Tagged: scala

Bit packing Pacman

Haven’t posted in a while, since I’ve been heads down in building a lot of cool tooling at work (blog posts coming), but had a chance to mess around a bit with something that came up in an interview question this week.

I frequently ask candidates a high level design question to build PacMan. Games like pacman are fun because on the surface they are very simple, but if you don’t structure your entities and their interactions correctly the design falls apart.

At some point during the interview we had scaled the question up such that there was now a problem of knowing at a particular point in the game what was nearby it. For example, if the board is 100000 x 100000 (10 billion elements) how efficiently can we determine if there is a nugget/wall next to us? One option is to store all of these entities in a … Read more

Strongly typed http headers in finatra

When building service architectures one thing you need to solve is how to pass context between services. This is usually stuff like request id’s and other tracing information (maybe you use zipkin) between service calls. This means that if you set request id FooBar123 on an entrypoint to service A, if service A calls service B it should know that the request id is still FooBar123. The bigger challenge is usually making sure that all thread locals keep this around (and across futures/execution contexts), but before you attempt that you need to get it into the system in the first place.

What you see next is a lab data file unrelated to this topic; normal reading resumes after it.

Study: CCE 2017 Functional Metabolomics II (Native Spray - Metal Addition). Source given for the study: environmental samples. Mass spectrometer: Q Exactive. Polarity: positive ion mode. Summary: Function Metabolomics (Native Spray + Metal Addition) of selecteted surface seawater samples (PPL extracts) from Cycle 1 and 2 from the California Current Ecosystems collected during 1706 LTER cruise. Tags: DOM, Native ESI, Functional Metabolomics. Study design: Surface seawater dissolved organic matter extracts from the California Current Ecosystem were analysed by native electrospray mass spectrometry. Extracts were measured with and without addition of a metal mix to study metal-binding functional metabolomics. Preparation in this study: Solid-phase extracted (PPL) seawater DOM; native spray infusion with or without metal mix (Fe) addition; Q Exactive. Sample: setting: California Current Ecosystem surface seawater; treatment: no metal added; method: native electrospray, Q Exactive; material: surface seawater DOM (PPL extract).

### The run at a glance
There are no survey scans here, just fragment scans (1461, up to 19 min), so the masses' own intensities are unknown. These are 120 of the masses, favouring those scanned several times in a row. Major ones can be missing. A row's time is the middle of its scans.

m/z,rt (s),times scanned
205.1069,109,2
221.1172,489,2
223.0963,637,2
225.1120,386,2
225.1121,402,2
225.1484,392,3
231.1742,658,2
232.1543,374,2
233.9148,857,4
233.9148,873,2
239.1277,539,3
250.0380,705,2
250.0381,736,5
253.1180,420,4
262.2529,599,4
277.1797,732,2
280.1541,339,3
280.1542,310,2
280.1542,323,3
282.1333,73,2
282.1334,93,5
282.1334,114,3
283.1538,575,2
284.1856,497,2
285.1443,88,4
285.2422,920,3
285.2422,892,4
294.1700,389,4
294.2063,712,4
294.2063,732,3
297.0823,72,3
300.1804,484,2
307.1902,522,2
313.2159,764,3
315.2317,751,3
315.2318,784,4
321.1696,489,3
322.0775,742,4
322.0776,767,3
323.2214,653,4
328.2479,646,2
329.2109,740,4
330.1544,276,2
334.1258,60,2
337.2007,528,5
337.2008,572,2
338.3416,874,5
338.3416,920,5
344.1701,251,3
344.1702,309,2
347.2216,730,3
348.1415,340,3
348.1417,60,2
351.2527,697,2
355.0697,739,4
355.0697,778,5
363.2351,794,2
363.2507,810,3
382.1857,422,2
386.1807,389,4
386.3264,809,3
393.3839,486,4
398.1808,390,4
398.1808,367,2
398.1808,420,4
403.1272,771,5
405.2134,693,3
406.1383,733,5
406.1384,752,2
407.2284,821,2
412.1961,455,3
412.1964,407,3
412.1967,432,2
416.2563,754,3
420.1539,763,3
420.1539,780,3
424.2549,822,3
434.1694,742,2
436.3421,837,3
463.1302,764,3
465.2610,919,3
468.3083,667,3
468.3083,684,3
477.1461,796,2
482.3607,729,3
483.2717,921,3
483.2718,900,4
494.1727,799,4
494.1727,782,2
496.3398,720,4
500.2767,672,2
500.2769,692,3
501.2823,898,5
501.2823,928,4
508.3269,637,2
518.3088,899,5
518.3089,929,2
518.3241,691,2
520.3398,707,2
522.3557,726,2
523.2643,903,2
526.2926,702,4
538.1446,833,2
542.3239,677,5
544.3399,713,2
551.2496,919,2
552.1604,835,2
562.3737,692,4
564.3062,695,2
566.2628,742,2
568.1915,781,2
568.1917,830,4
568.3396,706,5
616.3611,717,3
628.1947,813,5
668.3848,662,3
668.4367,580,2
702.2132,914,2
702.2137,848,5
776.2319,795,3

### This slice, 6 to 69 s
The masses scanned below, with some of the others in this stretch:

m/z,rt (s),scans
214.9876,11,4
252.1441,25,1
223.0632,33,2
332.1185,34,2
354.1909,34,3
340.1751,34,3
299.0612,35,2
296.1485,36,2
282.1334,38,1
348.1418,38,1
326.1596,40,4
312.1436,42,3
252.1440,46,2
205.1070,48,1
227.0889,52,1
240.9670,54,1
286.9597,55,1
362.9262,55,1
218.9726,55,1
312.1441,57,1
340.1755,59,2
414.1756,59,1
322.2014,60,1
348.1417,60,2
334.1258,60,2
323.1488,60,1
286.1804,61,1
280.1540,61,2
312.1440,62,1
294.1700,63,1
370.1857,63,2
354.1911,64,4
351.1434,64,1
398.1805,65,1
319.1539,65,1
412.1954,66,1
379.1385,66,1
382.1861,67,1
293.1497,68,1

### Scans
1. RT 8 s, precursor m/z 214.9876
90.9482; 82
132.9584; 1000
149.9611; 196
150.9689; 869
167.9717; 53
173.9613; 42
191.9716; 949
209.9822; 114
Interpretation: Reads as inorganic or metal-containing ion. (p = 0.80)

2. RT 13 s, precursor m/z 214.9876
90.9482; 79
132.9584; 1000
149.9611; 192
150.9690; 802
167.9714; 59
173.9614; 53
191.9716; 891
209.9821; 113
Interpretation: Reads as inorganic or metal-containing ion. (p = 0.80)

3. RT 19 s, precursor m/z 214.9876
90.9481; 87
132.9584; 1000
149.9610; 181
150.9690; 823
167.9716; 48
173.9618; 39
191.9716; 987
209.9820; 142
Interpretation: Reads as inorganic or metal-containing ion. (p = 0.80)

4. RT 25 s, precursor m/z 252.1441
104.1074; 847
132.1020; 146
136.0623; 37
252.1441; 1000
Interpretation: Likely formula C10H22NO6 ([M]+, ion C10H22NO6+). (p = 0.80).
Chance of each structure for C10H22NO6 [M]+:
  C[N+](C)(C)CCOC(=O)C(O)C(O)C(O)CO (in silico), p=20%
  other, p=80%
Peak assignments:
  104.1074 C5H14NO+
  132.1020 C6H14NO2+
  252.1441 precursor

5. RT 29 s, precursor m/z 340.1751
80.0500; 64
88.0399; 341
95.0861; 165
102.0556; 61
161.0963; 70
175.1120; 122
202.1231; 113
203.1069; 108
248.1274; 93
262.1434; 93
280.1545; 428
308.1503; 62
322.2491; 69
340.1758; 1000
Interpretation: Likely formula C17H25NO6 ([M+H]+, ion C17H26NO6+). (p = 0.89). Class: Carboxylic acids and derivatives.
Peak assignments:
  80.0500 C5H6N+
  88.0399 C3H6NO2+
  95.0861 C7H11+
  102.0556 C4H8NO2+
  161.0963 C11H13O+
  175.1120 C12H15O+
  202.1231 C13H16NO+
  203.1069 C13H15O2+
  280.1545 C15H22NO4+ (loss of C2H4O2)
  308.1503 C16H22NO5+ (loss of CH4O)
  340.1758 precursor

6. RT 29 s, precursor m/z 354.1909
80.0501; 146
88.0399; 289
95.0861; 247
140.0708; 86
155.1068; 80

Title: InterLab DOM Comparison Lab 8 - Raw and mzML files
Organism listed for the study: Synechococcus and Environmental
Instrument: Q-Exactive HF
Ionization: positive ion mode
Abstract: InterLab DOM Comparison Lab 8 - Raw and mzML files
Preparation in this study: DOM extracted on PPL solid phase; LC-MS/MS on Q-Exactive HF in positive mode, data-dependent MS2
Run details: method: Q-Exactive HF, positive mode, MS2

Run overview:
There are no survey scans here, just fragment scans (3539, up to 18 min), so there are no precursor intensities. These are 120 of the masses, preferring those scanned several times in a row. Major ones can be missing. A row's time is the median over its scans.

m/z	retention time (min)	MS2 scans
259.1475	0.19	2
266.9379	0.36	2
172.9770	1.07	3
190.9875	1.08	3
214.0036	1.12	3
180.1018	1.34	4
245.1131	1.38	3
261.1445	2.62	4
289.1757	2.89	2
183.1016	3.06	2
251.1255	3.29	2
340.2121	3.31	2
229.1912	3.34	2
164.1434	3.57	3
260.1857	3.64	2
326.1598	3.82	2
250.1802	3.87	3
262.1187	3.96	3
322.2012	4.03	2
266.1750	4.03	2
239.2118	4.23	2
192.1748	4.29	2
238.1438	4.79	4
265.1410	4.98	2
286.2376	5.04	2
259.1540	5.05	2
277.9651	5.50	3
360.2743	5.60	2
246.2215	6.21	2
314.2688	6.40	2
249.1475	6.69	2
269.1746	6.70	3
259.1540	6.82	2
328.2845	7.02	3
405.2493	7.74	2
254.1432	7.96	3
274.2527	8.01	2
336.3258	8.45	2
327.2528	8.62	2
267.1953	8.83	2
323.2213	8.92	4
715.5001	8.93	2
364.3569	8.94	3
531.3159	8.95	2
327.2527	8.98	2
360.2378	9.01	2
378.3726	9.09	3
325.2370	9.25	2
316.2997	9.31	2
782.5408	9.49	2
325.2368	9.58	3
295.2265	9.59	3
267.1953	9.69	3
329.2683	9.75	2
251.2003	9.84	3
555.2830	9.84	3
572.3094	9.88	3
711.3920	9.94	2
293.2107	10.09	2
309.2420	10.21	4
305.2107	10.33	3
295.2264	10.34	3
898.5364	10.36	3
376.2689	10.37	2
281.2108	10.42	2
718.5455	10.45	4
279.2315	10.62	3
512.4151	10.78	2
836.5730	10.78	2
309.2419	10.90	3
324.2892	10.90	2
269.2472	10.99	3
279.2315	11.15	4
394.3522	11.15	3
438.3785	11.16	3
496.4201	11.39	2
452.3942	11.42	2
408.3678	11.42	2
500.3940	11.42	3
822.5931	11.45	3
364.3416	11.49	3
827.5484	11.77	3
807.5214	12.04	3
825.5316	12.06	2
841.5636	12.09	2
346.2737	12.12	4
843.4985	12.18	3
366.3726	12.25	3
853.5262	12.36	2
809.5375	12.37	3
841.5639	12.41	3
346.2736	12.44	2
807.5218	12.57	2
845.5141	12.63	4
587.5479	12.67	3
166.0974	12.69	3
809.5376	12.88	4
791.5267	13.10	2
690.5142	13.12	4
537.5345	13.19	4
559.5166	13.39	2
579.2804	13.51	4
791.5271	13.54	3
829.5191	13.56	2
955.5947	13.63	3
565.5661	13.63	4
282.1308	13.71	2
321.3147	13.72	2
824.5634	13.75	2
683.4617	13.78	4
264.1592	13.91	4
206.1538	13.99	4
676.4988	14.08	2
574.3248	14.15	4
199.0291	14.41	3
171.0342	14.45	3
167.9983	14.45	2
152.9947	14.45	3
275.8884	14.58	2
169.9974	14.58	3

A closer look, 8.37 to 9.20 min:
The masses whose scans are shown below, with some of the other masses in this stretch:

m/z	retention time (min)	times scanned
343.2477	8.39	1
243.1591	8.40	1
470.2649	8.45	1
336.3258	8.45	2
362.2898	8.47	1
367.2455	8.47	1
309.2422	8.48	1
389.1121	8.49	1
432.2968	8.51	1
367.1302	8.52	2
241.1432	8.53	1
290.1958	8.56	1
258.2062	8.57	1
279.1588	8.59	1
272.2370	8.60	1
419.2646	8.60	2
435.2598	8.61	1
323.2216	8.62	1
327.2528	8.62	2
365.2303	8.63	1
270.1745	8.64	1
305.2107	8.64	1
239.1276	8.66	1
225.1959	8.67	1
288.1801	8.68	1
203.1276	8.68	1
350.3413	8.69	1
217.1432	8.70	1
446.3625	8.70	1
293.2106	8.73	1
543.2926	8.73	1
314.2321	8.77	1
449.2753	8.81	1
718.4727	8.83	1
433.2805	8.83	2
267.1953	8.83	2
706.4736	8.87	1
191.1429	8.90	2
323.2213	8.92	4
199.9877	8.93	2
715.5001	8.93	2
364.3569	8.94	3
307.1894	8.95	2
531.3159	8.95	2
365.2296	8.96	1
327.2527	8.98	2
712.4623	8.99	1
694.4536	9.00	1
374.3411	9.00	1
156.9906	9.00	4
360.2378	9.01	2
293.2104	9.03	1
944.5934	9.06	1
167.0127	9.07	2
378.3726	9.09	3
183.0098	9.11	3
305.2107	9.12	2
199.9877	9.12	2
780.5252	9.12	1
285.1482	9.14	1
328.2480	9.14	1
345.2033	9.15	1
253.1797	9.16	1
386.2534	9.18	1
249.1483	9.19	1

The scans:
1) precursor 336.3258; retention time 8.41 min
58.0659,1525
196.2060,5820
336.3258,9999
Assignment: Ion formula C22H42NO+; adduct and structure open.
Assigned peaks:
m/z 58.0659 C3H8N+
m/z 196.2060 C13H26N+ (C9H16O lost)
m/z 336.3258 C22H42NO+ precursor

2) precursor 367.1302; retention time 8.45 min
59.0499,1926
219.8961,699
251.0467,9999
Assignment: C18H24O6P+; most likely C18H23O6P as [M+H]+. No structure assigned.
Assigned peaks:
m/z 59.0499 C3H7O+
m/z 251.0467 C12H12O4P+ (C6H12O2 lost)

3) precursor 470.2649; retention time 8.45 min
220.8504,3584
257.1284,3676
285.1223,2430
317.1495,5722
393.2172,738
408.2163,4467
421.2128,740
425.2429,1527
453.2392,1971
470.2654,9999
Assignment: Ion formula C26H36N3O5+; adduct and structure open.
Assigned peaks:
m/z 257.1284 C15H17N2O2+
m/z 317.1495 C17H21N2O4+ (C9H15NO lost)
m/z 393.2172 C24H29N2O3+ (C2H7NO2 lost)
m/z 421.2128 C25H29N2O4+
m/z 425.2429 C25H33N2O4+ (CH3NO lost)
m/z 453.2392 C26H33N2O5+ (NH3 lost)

I’m working in finatra these days, and I love this framework. It’s got all the things I loved from dropwizard but in a scala first way. Todays challenge was that I wanted to be able to pass request http headers around between services in a typesafe way that … Read more

Coproducts and polymorphic functions for safety

I was recently exploring shapeless and a coworker turned me onto the interesting features of coproducts and how they can be used with polymorphic functions.

Frequently when using pattern matching you want to make sure that all cases are exhaustively checked. A non exhaustive pattern match is a runtime exception waiting to happen. As a scala user, I’m all about compile time checking. For classes that I own I can enforce exhaustiveness by creating a sealed trait heirarchy:

sealed trait Base
case class Sub1() extends Base
case class Sub2() extends Base

And if I ever try and match on an Base type I’ll get a compiler warning (that I can fail on) if all the types aren’t matched. This is nice because if I ever add another type, I’ll get a (hopefully) failed build.

But what about the scenario where you don’t own the types?

case class Type1()
case class 
Read more
Mocking nested objects with mockito

Yes, I know its a code smell. But I live in the real world, and sometimes you need to mock nested objects. This is a scenario like:

when(a.b.c.d).thenReturn(e)

The usual pattern here is to create a mock for each object and return the previous mock:

val a = mock[A]
val b = mock[B]
val c = mock[C]
val d = mock[D]

when(a.b).thenReturn(b)
when(b.c).thenReturn(c)
when(c.d).thenReturn(d)